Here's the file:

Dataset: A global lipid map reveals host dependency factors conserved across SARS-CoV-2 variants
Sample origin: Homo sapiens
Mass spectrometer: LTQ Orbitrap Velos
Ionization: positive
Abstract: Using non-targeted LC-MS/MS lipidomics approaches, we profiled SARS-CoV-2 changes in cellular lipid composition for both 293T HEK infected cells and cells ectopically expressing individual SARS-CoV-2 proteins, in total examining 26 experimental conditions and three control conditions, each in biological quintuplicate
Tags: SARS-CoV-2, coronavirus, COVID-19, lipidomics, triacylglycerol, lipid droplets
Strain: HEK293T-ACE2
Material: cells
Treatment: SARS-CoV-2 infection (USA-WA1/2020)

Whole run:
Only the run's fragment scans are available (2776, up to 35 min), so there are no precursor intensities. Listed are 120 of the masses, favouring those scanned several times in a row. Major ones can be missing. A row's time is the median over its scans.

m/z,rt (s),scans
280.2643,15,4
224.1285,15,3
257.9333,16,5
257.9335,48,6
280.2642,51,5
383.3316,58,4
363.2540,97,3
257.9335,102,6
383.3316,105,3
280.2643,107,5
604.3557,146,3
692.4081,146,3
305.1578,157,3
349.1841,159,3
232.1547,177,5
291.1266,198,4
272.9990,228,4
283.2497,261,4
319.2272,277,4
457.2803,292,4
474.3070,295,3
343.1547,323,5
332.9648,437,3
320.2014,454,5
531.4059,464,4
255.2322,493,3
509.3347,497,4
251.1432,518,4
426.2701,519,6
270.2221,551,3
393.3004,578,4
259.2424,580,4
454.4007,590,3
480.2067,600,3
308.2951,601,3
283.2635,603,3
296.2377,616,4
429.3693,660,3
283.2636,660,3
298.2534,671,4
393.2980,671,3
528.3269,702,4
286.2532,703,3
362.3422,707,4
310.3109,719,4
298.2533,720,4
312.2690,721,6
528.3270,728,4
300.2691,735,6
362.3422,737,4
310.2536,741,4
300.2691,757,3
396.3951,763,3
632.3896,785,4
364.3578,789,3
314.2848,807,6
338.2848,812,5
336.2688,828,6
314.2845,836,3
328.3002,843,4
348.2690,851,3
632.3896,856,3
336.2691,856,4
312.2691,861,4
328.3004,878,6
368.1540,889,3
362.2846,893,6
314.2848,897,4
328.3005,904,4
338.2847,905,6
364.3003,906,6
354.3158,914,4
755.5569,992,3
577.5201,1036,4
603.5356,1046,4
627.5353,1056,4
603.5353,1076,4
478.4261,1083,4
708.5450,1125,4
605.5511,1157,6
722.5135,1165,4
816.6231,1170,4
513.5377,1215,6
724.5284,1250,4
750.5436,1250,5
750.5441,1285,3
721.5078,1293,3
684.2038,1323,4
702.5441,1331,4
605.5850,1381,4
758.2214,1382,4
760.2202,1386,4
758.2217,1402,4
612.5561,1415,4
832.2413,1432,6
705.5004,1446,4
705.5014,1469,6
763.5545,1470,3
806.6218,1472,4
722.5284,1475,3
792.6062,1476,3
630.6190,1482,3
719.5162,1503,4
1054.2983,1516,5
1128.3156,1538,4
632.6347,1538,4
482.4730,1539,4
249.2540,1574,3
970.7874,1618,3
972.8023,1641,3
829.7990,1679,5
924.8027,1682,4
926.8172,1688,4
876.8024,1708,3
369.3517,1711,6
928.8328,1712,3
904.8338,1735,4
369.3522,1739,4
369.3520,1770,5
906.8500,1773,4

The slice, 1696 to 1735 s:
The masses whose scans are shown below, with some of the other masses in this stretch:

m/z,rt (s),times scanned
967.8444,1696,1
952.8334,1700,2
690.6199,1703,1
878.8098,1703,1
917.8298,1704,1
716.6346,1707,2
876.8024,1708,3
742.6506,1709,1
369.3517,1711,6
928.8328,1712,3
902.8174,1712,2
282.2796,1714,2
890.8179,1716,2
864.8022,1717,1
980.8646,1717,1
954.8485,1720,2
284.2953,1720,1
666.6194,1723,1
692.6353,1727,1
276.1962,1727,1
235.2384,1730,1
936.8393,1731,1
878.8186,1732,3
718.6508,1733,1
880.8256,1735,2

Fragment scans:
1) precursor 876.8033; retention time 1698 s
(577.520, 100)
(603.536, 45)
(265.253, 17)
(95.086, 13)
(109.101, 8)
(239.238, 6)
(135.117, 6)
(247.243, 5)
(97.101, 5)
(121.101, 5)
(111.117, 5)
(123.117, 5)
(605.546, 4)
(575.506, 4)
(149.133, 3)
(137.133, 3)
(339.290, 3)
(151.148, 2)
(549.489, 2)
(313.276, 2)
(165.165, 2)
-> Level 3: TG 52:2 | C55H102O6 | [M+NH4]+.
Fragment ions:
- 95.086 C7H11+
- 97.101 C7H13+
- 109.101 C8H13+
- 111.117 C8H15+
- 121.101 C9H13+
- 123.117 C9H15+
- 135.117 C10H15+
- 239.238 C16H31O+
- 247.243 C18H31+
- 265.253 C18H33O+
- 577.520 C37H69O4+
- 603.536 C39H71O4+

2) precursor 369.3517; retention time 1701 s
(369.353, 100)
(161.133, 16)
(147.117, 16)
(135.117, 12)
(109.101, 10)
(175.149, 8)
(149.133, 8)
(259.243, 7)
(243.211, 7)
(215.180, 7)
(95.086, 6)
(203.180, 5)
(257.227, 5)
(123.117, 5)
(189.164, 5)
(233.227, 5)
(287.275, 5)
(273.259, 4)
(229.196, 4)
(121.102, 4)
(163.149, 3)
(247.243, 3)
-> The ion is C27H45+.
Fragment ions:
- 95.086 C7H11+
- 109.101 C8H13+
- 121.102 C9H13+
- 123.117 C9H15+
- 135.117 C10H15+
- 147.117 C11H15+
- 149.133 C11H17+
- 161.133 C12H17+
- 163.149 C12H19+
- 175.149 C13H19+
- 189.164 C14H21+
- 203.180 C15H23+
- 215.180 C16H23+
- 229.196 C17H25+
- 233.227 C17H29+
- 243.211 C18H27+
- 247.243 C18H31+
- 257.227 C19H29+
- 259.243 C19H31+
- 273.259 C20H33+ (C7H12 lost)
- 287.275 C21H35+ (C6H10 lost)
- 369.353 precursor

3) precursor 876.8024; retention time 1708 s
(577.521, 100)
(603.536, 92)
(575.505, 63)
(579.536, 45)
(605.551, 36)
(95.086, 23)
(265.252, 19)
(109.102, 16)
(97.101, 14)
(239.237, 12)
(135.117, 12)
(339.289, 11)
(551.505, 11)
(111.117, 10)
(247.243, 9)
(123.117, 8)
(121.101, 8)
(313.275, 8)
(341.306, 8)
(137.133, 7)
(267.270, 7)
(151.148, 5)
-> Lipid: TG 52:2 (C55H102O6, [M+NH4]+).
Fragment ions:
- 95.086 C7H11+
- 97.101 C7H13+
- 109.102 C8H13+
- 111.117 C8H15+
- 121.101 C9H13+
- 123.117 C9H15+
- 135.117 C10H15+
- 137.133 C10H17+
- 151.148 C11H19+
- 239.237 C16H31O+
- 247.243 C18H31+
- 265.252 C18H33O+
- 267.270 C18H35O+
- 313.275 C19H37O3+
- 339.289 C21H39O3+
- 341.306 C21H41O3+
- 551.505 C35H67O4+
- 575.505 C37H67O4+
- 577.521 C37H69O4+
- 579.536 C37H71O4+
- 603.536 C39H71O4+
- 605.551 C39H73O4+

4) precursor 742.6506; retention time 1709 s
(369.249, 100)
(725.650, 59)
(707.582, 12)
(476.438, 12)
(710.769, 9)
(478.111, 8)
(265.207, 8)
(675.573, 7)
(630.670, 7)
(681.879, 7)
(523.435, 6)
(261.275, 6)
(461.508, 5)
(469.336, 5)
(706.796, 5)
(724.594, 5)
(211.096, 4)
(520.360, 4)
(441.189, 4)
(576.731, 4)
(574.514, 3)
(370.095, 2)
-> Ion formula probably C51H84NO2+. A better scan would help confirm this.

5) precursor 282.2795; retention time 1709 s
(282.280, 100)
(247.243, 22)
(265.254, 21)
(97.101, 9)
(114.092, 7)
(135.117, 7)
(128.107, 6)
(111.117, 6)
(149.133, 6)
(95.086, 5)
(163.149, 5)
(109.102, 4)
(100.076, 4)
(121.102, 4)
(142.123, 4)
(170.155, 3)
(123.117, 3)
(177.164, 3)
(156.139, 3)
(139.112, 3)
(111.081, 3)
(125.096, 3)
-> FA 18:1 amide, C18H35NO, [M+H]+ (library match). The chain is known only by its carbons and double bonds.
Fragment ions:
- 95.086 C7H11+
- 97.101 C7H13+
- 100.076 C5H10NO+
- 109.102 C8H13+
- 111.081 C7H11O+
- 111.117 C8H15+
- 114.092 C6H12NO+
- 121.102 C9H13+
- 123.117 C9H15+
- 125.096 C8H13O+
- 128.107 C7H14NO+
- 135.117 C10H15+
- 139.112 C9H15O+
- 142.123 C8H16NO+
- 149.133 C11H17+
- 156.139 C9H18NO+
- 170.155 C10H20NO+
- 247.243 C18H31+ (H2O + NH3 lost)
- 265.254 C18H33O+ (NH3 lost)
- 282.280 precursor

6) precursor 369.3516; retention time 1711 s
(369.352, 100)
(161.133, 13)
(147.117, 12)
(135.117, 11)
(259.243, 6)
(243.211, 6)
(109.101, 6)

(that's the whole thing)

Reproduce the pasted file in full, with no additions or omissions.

Dataset: A global lipid map reveals host dependency factors conserved across SARS-CoV-2 variants
Sample origin: Homo sapiens
Mass spectrometer: LTQ Orbitrap Velos
Ionization: positive
Abstract: Using non-targeted LC-MS/MS lipidomics approaches, we profiled SARS-CoV-2 changes in cellular lipid composition for both 293T HEK infected cells and cells ectopically expressing individual SARS-CoV-2 proteins, in total examining 26 experimental conditions and three control conditions, each in biological quintuplicate
Tags: SARS-CoV-2, coronavirus, COVID-19, lipidomics, triacylglycerol, lipid droplets
Strain: HEK293T-ACE2
Material: cells
Treatment: SARS-CoV-2 infection (USA-WA1/2020)

Whole run:
Only the run's fragment scans are available (2776, up to 35 min), so there are no precursor intensities. Listed are 120 of the masses, favouring those scanned several times in a row. Major ones can be missing. A row's time is the median over its scans.

m/z,rt (s),scans
280.2643,15,4
224.1285,15,3
257.9333,16,5
257.9335,48,6
280.2642,51,5
383.3316,58,4
363.2540,97,3
257.9335,102,6
383.3316,105,3
280.2643,107,5
604.3557,146,3
692.4081,146,3
305.1578,157,3
349.1841,159,3
232.1547,177,5
291.1266,198,4
272.9990,228,4
283.2497,261,4
319.2272,277,4
457.2803,292,4
474.3070,295,3
343.1547,323,5
332.9648,437,3
320.2014,454,5
531.4059,464,4
255.2322,493,3
509.3347,497,4
251.1432,518,4
426.2701,519,6
270.2221,551,3
393.3004,578,4
259.2424,580,4
454.4007,590,3
480.2067,600,3
308.2951,601,3
283.2635,603,3
296.2377,616,4
429.3693,660,3
283.2636,660,3
298.2534,671,4
393.2980,671,3
528.3269,702,4
286.2532,703,3
362.3422,707,4
310.3109,719,4
298.2533,720,4
312.2690,721,6
528.3270,728,4
300.2691,735,6
362.3422,737,4
310.2536,741,4
300.2691,757,3
396.3951,763,3
632.3896,785,4
364.3578,789,3
314.2848,807,6
338.2848,812,5
336.2688,828,6
314.2845,836,3
328.3002,843,4
348.2690,851,3
632.3896,856,3
336.2691,856,4
312.2691,861,4
328.3004,878,6
368.1540,889,3
362.2846,893,6
314.2848,897,4
328.3005,904,4
338.2847,905,6
364.3003,906,6
354.3158,914,4
755.5569,992,3
577.5201,1036,4
603.5356,1046,4
627.5353,1056,4
603.5353,1076,4
478.4261,1083,4
708.5450,1125,4
605.5511,1157,6
722.5135,1165,4
816.6231,1170,4
513.5377,1215,6
724.5284,1250,4
750.5436,1250,5
750.5441,1285,3
721.5078,1293,3
684.2038,1323,4
702.5441,1331,4
605.5850,1381,4
758.2214,1382,4
760.2202,1386,4
758.2217,1402,4
612.5561,1415,4
832.2413,1432,6
705.5004,1446,4
705.5014,1469,6
763.5545,1470,3
806.6218,1472,4
722.5284,1475,3
792.6062,1476,3
630.6190,1482,3
719.5162,1503,4
1054.2983,1516,5
1128.3156,1538,4
632.6347,1538,4
482.4730,1539,4
249.2540,1574,3
970.7874,1618,3
972.8023,1641,3
829.7990,1679,5
924.8027,1682,4
926.8172,1688,4
876.8024,1708,3
369.3517,1711,6
928.8328,1712,3
904.8338,1735,4
369.3522,1739,4
369.3520,1770,5
906.8500,1773,4

The slice, 1696 to 1735 s:
The masses whose scans are shown below, with some of the other masses in this stretch:

m/z,rt (s),times scanned
967.8444,1696,1
952.8334,1700,2
690.6199,1703,1
878.8098,1703,1
917.8298,1704,1
716.6346,1707,2
876.8024,1708,3
742.6506,1709,1
369.3517,1711,6
928.8328,1712,3
902.8174,1712,2
282.2796,1714,2
890.8179,1716,2
864.8022,1717,1
980.8646,1717,1
954.8485,1720,2
284.2953,1720,1
666.6194,1723,1
692.6353,1727,1
276.1962,1727,1
235.2384,1730,1
936.8393,1731,1
878.8186,1732,3
718.6508,1733,1
880.8256,1735,2

Fragment scans:
1) precursor 876.8033; retention time 1698 s
(577.520, 100)
(603.536, 45)
(265.253, 17)
(95.086, 13)
(109.101, 8)
(239.238, 6)
(135.117, 6)
(247.243, 5)
(97.101, 5)
(121.101, 5)
(111.117, 5)
(123.117, 5)
(605.546, 4)
(575.506, 4)
(149.133, 3)
(137.133, 3)
(339.290, 3)
(151.148, 2)
(549.489, 2)
(313.276, 2)
(165.165, 2)
-> Level 3: TG 52:2 | C55H102O6 | [M+NH4]+.
Fragment ions:
- 95.086 C7H11+
- 97.101 C7H13+
- 109.101 C8H13+
- 111.117 C8H15+
- 121.101 C9H13+
- 123.117 C9H15+
- 135.117 C10H15+
- 239.238 C16H31O+
- 247.243 C18H31+
- 265.253 C18H33O+
- 577.520 C37H69O4+
- 603.536 C39H71O4+

2) precursor 369.3517; retention time 1701 s
(369.353, 100)
(161.133, 16)
(147.117, 16)
(135.117, 12)
(109.101, 10)
(175.149, 8)
(149.133, 8)
(259.243, 7)
(243.211, 7)
(215.180, 7)
(95.086, 6)
(203.180, 5)
(257.227, 5)
(123.117, 5)
(189.164, 5)
(233.227, 5)
(287.275, 5)
(273.259, 4)
(229.196, 4)
(121.102, 4)
(163.149, 3)
(247.243, 3)
-> The ion is C27H45+.
Fragment ions:
- 95.086 C7H11+
- 109.101 C8H13+
- 121.102 C9H13+
- 123.117 C9H15+
- 135.117 C10H15+
- 147.117 C11H15+
- 149.133 C11H17+
- 161.133 C12H17+
- 163.149 C12H19+
- 175.149 C13H19+
- 189.164 C14H21+
- 203.180 C15H23+
- 215.180 C16H23+
- 229.196 C17H25+
- 233.227 C17H29+
- 243.211 C18H27+
- 247.243 C18H31+
- 257.227 C19H29+
- 259.243 C19H31+
- 273.259 C20H33+ (C7H12 lost)
- 287.275 C21H35+ (C6H10 lost)
- 369.353 precursor

3) precursor 876.8024; retention time 1708 s
(577.521, 100)
(603.536, 92)
(575.505, 63)
(579.536, 45)
(605.551, 36)
(95.086, 23)
(265.252, 19)
(109.102, 16)
(97.101, 14)
(239.237, 12)
(135.117, 12)
(339.289, 11)
(551.505, 11)
(111.117, 10)
(247.243, 9)
(123.117, 8)
(121.101, 8)
(313.275, 8)
(341.306, 8)
(137.133, 7)
(267.270, 7)
(151.148, 5)
-> Lipid: TG 52:2 (C55H102O6, [M+NH4]+).
Fragment ions:
- 95.086 C7H11+
- 97.101 C7H13+
- 109.102 C8H13+
- 111.117 C8H15+
- 121.101 C9H13+
- 123.117 C9H15+
- 135.117 C10H15+
- 137.133 C10H17+
- 151.148 C11H19+
- 239.237 C16H31O+
- 247.243 C18H31+
- 265.252 C18H33O+
- 267.270 C18H35O+
- 313.275 C19H37O3+
- 339.289 C21H39O3+
- 341.306 C21H41O3+
- 551.505 C35H67O4+
- 575.505 C37H67O4+
- 577.521 C37H69O4+
- 579.536 C37H71O4+
- 603.536 C39H71O4+
- 605.551 C39H73O4+

4) precursor 742.6506; retention time 1709 s
(369.249, 100)
(725.650, 59)
(707.582, 12)
(476.438, 12)
(710.769, 9)
(478.111, 8)
(265.207, 8)
(675.573, 7)
(630.670, 7)
(681.879, 7)
(523.435, 6)
(261.275, 6)
(461.508, 5)
(469.336, 5)
(706.796, 5)
(724.594, 5)
(211.096, 4)
(520.360, 4)
(441.189, 4)
(576.731, 4)
(574.514, 3)
(370.095, 2)
-> Ion formula probably C51H84NO2+. A better scan would help confirm this.

5) precursor 282.2795; retention time 1709 s
(282.280, 100)
(247.243, 22)
(265.254, 21)
(97.101, 9)
(114.092, 7)
(135.117, 7)
(128.107, 6)
(111.117, 6)
(149.133, 6)
(95.086, 5)
(163.149, 5)
(109.102, 4)
(100.076, 4)
(121.102, 4)
(142.123, 4)
(170.155, 3)
(123.117, 3)
(177.164, 3)
(156.139, 3)
(139.112, 3)
(111.081, 3)
(125.096, 3)
-> FA 18:1 amide, C18H35NO, [M+H]+ (library match). The chain is known only by its carbons and double bonds.
Fragment ions:
- 95.086 C7H11+
- 97.101 C7H13+
- 100.076 C5H10NO+
- 109.102 C8H13+
- 111.081 C7H11O+
- 111.117 C8H15+
- 114.092 C6H12NO+
- 121.102 C9H13+
- 123.117 C9H15+
- 125.096 C8H13O+
- 128.107 C7H14NO+
- 135.117 C10H15+
- 139.112 C9H15O+
- 142.123 C8H16NO+
- 149.133 C11H17+
- 156.139 C9H18NO+
- 170.155 C10H20NO+
- 247.243 C18H31+ (H2O + NH3 lost)
- 265.254 C18H33O+ (NH3 lost)
- 282.280 precursor

6) precursor 369.3516; retention time 1711 s
(369.352, 100)
(161.133, 13)
(147.117, 12)
(135.117, 11)
(259.243, 6)
(243.211, 6)
(109.101, 6)